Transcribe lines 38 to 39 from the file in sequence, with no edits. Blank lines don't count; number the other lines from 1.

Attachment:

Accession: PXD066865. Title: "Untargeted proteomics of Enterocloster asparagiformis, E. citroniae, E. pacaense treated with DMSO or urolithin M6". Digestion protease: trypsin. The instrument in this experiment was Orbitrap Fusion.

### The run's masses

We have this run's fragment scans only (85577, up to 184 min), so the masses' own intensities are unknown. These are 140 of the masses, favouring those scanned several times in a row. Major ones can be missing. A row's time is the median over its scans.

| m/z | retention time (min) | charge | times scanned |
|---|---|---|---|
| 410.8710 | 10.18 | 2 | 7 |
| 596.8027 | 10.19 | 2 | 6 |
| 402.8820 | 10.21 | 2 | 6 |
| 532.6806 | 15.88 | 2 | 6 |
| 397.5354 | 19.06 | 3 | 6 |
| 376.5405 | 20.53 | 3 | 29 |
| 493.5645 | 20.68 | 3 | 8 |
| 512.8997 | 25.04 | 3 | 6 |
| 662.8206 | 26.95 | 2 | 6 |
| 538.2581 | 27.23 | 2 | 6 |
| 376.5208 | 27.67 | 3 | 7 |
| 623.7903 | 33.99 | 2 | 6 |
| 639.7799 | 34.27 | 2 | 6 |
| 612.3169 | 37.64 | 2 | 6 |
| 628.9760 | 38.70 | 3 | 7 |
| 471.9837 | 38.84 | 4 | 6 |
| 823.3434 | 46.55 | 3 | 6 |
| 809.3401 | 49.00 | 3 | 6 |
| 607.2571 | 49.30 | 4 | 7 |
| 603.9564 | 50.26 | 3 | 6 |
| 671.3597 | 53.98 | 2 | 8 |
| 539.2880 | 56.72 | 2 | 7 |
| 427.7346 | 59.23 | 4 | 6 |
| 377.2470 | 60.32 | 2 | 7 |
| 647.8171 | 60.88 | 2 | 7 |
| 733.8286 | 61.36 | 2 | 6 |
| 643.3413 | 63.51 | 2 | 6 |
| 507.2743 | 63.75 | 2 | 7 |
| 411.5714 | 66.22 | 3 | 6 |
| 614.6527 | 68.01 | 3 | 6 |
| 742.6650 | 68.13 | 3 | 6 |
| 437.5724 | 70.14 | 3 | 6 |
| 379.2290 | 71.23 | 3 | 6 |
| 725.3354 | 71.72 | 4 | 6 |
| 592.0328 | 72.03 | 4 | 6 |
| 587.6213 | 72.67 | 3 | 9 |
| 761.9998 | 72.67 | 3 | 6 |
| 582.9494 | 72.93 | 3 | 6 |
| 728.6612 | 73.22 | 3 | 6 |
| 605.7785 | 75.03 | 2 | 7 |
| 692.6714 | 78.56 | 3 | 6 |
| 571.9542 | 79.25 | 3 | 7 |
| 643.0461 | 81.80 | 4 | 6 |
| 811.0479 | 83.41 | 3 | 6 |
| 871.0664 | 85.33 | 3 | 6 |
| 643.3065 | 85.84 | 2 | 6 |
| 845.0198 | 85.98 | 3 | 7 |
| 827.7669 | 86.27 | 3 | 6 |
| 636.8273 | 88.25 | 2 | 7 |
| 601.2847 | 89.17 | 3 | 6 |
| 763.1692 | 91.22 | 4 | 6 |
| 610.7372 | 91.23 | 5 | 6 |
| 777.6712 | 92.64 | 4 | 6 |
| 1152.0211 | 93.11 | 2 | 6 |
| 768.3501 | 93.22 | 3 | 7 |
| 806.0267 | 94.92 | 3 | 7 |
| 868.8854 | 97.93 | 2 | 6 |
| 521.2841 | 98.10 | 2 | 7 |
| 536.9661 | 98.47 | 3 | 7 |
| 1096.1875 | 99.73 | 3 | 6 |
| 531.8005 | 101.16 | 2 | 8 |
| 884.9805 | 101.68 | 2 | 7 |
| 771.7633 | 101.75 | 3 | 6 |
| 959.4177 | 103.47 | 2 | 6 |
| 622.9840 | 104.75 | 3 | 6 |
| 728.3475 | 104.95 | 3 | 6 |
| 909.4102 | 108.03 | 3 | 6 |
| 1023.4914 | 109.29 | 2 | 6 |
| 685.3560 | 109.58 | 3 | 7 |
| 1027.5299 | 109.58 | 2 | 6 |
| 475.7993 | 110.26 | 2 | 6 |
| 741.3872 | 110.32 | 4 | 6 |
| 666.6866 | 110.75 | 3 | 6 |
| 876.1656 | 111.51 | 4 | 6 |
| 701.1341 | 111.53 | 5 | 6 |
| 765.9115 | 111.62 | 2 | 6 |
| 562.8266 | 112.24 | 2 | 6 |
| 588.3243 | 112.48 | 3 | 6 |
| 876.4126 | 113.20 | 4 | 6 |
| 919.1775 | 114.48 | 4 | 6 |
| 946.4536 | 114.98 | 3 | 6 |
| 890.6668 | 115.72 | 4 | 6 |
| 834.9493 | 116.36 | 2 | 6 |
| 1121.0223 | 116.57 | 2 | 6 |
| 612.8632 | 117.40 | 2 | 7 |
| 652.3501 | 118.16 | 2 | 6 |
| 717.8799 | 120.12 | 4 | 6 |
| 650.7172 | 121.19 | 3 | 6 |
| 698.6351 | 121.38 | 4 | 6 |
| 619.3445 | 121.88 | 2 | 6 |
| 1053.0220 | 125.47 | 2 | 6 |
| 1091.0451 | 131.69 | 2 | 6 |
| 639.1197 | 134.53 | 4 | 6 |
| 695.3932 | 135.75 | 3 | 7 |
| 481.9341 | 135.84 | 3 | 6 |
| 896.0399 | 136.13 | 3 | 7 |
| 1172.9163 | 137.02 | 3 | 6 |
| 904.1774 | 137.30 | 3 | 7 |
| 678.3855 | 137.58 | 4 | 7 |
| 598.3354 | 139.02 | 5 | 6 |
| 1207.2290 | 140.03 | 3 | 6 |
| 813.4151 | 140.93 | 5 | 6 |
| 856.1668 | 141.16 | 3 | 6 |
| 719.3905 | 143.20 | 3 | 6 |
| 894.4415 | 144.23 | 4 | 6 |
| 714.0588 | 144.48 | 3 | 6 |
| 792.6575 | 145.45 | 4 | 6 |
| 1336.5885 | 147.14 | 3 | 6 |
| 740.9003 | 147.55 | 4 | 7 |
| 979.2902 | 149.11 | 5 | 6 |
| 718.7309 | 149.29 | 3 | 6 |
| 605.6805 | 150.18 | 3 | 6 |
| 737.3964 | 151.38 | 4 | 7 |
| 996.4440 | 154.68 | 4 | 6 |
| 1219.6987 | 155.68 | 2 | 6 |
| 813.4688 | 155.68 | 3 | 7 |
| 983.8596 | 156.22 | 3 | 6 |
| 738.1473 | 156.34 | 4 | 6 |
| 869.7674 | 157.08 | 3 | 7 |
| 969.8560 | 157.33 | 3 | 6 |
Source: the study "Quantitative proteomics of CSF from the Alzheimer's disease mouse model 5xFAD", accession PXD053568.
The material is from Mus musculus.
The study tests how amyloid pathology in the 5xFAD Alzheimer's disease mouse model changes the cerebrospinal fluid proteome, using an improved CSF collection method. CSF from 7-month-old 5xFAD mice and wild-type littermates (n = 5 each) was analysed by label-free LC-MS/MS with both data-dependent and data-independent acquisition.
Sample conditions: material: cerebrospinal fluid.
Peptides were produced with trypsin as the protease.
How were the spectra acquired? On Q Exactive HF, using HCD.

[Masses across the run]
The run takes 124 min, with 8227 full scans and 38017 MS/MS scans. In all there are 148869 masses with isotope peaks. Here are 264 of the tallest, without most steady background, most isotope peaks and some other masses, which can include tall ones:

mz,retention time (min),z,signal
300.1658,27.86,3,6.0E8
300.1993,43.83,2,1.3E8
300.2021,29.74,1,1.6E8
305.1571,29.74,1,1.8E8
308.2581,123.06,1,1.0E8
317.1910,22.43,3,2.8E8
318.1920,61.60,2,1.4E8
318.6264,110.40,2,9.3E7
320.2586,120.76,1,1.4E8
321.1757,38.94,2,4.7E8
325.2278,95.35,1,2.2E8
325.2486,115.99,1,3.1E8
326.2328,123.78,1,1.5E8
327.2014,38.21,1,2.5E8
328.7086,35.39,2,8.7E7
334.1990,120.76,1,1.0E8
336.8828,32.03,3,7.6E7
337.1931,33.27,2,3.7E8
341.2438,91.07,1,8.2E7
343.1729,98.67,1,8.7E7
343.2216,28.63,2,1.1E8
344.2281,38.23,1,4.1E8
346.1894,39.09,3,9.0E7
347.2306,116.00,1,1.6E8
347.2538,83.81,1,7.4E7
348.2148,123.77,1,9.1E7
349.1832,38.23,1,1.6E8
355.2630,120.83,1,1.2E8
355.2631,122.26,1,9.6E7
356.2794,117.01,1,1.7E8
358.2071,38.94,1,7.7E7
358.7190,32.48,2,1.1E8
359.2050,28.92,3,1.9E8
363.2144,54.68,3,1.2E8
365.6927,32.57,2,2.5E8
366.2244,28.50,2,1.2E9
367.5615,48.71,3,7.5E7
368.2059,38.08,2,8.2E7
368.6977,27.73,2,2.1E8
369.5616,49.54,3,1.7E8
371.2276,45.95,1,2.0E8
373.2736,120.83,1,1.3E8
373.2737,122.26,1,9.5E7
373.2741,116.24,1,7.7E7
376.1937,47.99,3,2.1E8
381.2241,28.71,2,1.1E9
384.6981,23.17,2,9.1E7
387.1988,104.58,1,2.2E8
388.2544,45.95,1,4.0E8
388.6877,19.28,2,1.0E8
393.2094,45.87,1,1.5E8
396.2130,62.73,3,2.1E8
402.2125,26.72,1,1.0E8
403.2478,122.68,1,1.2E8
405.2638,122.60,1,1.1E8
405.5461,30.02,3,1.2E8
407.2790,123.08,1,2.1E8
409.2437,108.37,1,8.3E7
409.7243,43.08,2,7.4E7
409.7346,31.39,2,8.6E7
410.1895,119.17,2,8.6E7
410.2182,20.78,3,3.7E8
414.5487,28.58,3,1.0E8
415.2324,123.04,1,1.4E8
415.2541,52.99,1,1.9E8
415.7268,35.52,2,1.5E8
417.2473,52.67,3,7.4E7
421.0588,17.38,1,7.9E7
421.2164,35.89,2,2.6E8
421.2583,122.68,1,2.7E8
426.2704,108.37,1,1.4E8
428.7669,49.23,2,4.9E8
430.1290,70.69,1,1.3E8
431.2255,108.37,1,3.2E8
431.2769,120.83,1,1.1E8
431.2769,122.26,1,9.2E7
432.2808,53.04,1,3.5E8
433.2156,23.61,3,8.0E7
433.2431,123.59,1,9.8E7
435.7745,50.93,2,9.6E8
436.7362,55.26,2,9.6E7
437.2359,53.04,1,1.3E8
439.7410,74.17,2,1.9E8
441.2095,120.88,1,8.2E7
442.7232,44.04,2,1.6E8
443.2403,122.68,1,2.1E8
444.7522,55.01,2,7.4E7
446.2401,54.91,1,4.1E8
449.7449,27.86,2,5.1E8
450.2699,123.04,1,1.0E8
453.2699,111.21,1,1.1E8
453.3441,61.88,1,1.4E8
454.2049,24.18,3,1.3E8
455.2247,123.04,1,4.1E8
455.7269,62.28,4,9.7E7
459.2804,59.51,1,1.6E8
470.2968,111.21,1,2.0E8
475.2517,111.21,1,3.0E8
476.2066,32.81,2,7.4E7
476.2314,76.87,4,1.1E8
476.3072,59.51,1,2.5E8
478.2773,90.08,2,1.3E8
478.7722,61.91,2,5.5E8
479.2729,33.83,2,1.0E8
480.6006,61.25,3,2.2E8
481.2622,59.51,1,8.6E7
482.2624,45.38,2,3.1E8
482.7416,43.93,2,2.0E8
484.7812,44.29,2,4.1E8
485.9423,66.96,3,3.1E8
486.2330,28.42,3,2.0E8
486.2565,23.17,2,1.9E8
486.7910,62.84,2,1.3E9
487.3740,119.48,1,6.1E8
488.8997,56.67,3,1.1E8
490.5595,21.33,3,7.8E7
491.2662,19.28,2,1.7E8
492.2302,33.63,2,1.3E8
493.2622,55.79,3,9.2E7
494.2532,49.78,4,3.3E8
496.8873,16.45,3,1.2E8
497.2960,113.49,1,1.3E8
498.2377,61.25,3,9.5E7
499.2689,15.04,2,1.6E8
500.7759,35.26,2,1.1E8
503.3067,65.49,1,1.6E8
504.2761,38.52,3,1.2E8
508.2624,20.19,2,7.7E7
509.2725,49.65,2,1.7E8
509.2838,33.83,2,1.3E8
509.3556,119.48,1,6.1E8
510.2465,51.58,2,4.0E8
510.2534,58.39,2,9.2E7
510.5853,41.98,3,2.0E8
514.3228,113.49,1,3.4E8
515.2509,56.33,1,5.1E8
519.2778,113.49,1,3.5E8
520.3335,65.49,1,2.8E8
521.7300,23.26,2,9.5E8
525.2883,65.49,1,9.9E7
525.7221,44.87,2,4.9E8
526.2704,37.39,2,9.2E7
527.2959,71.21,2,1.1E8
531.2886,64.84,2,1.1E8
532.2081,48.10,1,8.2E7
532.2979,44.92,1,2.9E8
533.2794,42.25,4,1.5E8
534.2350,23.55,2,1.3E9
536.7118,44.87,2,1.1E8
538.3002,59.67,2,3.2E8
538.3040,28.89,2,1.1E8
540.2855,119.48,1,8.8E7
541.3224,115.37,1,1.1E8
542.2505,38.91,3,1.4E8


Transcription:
| 379.2290 | 71.23 | 3 | 6 |
| 725.3354 | 71.72 | 4 | 6 |